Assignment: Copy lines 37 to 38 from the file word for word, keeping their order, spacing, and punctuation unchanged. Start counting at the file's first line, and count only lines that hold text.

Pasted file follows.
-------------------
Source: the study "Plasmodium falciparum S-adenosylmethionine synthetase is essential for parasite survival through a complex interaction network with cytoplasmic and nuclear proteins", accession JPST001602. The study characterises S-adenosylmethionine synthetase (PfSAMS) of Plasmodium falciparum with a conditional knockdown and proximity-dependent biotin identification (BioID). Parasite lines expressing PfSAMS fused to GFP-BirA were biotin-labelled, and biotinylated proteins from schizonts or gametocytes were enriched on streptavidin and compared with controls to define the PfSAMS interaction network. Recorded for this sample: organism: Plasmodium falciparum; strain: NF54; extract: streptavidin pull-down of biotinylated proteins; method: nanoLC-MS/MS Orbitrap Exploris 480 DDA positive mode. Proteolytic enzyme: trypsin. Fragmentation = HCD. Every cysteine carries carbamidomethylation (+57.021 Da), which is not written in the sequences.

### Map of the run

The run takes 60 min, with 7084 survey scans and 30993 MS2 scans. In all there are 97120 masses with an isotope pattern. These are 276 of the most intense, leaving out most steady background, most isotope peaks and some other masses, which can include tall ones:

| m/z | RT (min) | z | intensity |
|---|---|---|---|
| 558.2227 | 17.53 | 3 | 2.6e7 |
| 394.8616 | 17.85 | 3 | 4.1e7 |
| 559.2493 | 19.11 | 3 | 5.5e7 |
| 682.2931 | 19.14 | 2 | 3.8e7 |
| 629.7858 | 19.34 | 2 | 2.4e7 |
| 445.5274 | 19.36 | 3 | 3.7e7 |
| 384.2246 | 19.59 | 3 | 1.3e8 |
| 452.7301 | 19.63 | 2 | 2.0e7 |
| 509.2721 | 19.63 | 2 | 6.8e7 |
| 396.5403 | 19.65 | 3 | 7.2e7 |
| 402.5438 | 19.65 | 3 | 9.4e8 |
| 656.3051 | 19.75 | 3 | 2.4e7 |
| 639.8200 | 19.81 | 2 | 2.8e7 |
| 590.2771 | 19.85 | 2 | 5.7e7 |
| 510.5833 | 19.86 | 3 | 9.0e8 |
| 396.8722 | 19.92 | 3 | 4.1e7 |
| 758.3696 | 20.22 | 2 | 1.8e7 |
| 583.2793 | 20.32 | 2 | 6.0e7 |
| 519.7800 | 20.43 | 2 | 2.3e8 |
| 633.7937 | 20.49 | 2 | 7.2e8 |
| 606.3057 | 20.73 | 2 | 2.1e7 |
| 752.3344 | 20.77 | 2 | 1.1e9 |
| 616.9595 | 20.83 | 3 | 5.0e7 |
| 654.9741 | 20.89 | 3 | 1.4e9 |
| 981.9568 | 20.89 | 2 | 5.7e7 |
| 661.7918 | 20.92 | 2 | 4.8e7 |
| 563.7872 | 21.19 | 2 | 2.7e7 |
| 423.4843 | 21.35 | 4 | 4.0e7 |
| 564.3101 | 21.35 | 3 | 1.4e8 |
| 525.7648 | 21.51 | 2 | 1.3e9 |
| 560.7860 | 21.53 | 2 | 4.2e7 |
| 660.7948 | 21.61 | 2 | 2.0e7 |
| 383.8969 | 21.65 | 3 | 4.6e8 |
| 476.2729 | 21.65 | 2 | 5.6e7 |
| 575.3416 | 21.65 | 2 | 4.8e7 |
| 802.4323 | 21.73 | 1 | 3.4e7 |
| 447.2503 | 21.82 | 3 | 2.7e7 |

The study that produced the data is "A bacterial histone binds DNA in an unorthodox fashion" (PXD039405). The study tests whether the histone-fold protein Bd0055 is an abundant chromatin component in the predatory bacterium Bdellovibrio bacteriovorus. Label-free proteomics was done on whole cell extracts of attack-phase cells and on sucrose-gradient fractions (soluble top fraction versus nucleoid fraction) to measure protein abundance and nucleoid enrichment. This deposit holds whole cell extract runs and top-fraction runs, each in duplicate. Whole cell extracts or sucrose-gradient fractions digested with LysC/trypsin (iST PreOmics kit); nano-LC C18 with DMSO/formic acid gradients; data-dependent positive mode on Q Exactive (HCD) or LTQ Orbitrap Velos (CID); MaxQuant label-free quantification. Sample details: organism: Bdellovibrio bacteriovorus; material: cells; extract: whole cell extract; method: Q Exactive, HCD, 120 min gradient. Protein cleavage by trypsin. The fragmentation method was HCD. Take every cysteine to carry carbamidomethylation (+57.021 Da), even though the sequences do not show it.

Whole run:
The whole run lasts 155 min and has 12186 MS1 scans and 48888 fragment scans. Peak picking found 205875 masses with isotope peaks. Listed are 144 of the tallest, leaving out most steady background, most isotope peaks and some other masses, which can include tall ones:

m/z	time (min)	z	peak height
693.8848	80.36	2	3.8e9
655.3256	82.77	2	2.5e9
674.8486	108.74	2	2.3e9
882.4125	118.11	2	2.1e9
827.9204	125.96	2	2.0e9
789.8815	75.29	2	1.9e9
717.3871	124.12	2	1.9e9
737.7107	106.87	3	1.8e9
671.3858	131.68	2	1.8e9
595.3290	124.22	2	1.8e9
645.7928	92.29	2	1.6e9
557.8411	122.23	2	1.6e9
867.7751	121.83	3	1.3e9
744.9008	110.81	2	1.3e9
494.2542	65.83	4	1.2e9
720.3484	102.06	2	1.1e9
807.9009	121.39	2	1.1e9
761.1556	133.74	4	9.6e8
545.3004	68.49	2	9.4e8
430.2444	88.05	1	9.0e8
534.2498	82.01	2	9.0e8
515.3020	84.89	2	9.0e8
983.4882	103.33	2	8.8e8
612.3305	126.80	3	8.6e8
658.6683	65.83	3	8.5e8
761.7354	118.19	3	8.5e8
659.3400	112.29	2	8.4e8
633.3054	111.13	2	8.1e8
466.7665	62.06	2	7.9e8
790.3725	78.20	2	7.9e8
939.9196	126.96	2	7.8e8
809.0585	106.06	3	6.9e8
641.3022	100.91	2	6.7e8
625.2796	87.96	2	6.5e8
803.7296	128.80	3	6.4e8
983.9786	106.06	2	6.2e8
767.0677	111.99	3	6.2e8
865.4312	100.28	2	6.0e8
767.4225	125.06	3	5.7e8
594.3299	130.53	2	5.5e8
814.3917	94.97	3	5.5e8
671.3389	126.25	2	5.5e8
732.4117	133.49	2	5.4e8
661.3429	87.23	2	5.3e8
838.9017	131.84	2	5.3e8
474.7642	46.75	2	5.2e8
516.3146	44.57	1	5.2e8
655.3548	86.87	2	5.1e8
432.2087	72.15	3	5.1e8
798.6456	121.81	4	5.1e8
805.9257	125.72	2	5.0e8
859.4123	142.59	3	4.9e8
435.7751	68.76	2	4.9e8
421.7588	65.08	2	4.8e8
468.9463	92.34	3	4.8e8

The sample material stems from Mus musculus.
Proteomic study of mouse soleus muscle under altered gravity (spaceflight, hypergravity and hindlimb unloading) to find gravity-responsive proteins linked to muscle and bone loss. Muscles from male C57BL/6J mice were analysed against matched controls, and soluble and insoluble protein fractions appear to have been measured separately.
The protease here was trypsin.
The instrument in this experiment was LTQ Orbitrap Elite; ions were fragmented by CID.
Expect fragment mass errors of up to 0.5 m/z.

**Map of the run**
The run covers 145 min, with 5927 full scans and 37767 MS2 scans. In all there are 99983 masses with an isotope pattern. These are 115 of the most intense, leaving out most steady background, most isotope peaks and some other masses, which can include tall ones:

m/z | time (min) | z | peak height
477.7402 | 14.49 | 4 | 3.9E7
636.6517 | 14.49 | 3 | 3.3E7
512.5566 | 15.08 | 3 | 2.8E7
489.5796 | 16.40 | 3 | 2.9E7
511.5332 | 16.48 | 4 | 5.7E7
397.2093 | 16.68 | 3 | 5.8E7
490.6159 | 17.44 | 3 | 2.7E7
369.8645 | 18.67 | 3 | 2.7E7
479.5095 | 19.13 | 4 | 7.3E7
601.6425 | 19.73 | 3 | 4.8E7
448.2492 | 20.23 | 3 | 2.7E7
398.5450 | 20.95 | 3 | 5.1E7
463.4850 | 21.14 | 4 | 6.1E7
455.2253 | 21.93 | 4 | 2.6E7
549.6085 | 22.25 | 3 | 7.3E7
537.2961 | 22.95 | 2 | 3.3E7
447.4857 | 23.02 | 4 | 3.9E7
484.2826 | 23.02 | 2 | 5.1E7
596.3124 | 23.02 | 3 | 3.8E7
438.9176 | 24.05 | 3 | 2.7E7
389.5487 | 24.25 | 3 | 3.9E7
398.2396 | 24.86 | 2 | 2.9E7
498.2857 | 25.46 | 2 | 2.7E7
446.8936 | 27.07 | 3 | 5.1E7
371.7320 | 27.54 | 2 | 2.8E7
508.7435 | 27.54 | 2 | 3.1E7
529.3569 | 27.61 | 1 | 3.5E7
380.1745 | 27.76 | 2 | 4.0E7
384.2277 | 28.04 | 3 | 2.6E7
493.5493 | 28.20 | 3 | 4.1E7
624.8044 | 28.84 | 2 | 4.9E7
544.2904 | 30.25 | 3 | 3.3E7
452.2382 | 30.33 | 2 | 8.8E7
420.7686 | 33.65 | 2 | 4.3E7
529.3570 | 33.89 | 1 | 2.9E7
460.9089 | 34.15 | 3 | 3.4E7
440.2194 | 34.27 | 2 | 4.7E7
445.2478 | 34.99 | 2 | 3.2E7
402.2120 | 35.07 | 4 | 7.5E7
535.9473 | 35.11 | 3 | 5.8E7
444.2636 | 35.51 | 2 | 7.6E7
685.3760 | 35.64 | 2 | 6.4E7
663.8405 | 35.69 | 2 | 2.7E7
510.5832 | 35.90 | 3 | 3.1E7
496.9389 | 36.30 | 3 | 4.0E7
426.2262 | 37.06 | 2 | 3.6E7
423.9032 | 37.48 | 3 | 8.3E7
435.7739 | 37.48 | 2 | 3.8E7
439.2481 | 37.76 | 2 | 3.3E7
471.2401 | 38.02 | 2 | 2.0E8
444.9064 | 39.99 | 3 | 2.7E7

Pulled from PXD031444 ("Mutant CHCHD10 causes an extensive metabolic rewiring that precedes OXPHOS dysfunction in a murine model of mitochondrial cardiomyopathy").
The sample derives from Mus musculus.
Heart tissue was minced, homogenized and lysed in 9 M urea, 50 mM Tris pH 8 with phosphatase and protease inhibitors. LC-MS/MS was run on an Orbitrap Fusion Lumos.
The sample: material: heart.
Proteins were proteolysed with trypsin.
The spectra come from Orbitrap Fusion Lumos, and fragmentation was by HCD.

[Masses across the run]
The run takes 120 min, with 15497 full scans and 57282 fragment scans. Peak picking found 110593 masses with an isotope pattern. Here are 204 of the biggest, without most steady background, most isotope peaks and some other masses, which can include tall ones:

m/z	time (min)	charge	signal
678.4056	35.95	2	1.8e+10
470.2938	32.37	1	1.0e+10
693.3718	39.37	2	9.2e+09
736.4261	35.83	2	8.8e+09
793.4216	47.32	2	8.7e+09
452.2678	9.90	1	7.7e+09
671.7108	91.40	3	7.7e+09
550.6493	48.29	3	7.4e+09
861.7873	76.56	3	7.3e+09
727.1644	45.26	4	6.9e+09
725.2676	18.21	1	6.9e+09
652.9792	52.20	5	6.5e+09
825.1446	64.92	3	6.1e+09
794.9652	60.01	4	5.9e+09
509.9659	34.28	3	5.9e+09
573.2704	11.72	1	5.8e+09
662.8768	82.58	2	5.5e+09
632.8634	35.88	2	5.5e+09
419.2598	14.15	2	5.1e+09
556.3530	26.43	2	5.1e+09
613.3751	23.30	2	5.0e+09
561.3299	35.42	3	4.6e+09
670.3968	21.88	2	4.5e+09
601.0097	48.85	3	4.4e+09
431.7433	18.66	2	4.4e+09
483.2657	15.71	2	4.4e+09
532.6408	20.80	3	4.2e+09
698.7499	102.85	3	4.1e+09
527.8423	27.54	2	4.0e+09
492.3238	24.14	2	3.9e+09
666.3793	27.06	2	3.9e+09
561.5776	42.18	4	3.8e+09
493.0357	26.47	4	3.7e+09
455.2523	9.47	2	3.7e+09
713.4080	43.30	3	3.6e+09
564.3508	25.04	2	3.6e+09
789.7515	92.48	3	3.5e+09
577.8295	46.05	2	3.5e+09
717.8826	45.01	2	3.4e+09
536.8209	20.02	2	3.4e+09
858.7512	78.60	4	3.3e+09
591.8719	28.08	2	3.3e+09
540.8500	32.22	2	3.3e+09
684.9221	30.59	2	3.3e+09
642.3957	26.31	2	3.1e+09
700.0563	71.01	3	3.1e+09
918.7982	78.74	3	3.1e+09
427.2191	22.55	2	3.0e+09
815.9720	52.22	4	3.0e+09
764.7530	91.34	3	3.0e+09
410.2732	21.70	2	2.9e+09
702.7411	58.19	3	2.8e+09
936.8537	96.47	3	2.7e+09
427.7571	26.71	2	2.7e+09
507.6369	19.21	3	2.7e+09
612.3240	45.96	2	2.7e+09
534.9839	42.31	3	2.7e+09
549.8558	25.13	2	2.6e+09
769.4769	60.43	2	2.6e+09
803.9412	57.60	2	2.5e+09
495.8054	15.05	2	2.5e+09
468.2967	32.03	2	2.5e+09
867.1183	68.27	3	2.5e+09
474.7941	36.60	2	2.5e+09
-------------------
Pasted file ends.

| 660.7948 | 21.61 | 2 | 2.0e7 |
| 383.8969 | 21.65 | 3 | 4.6e8 |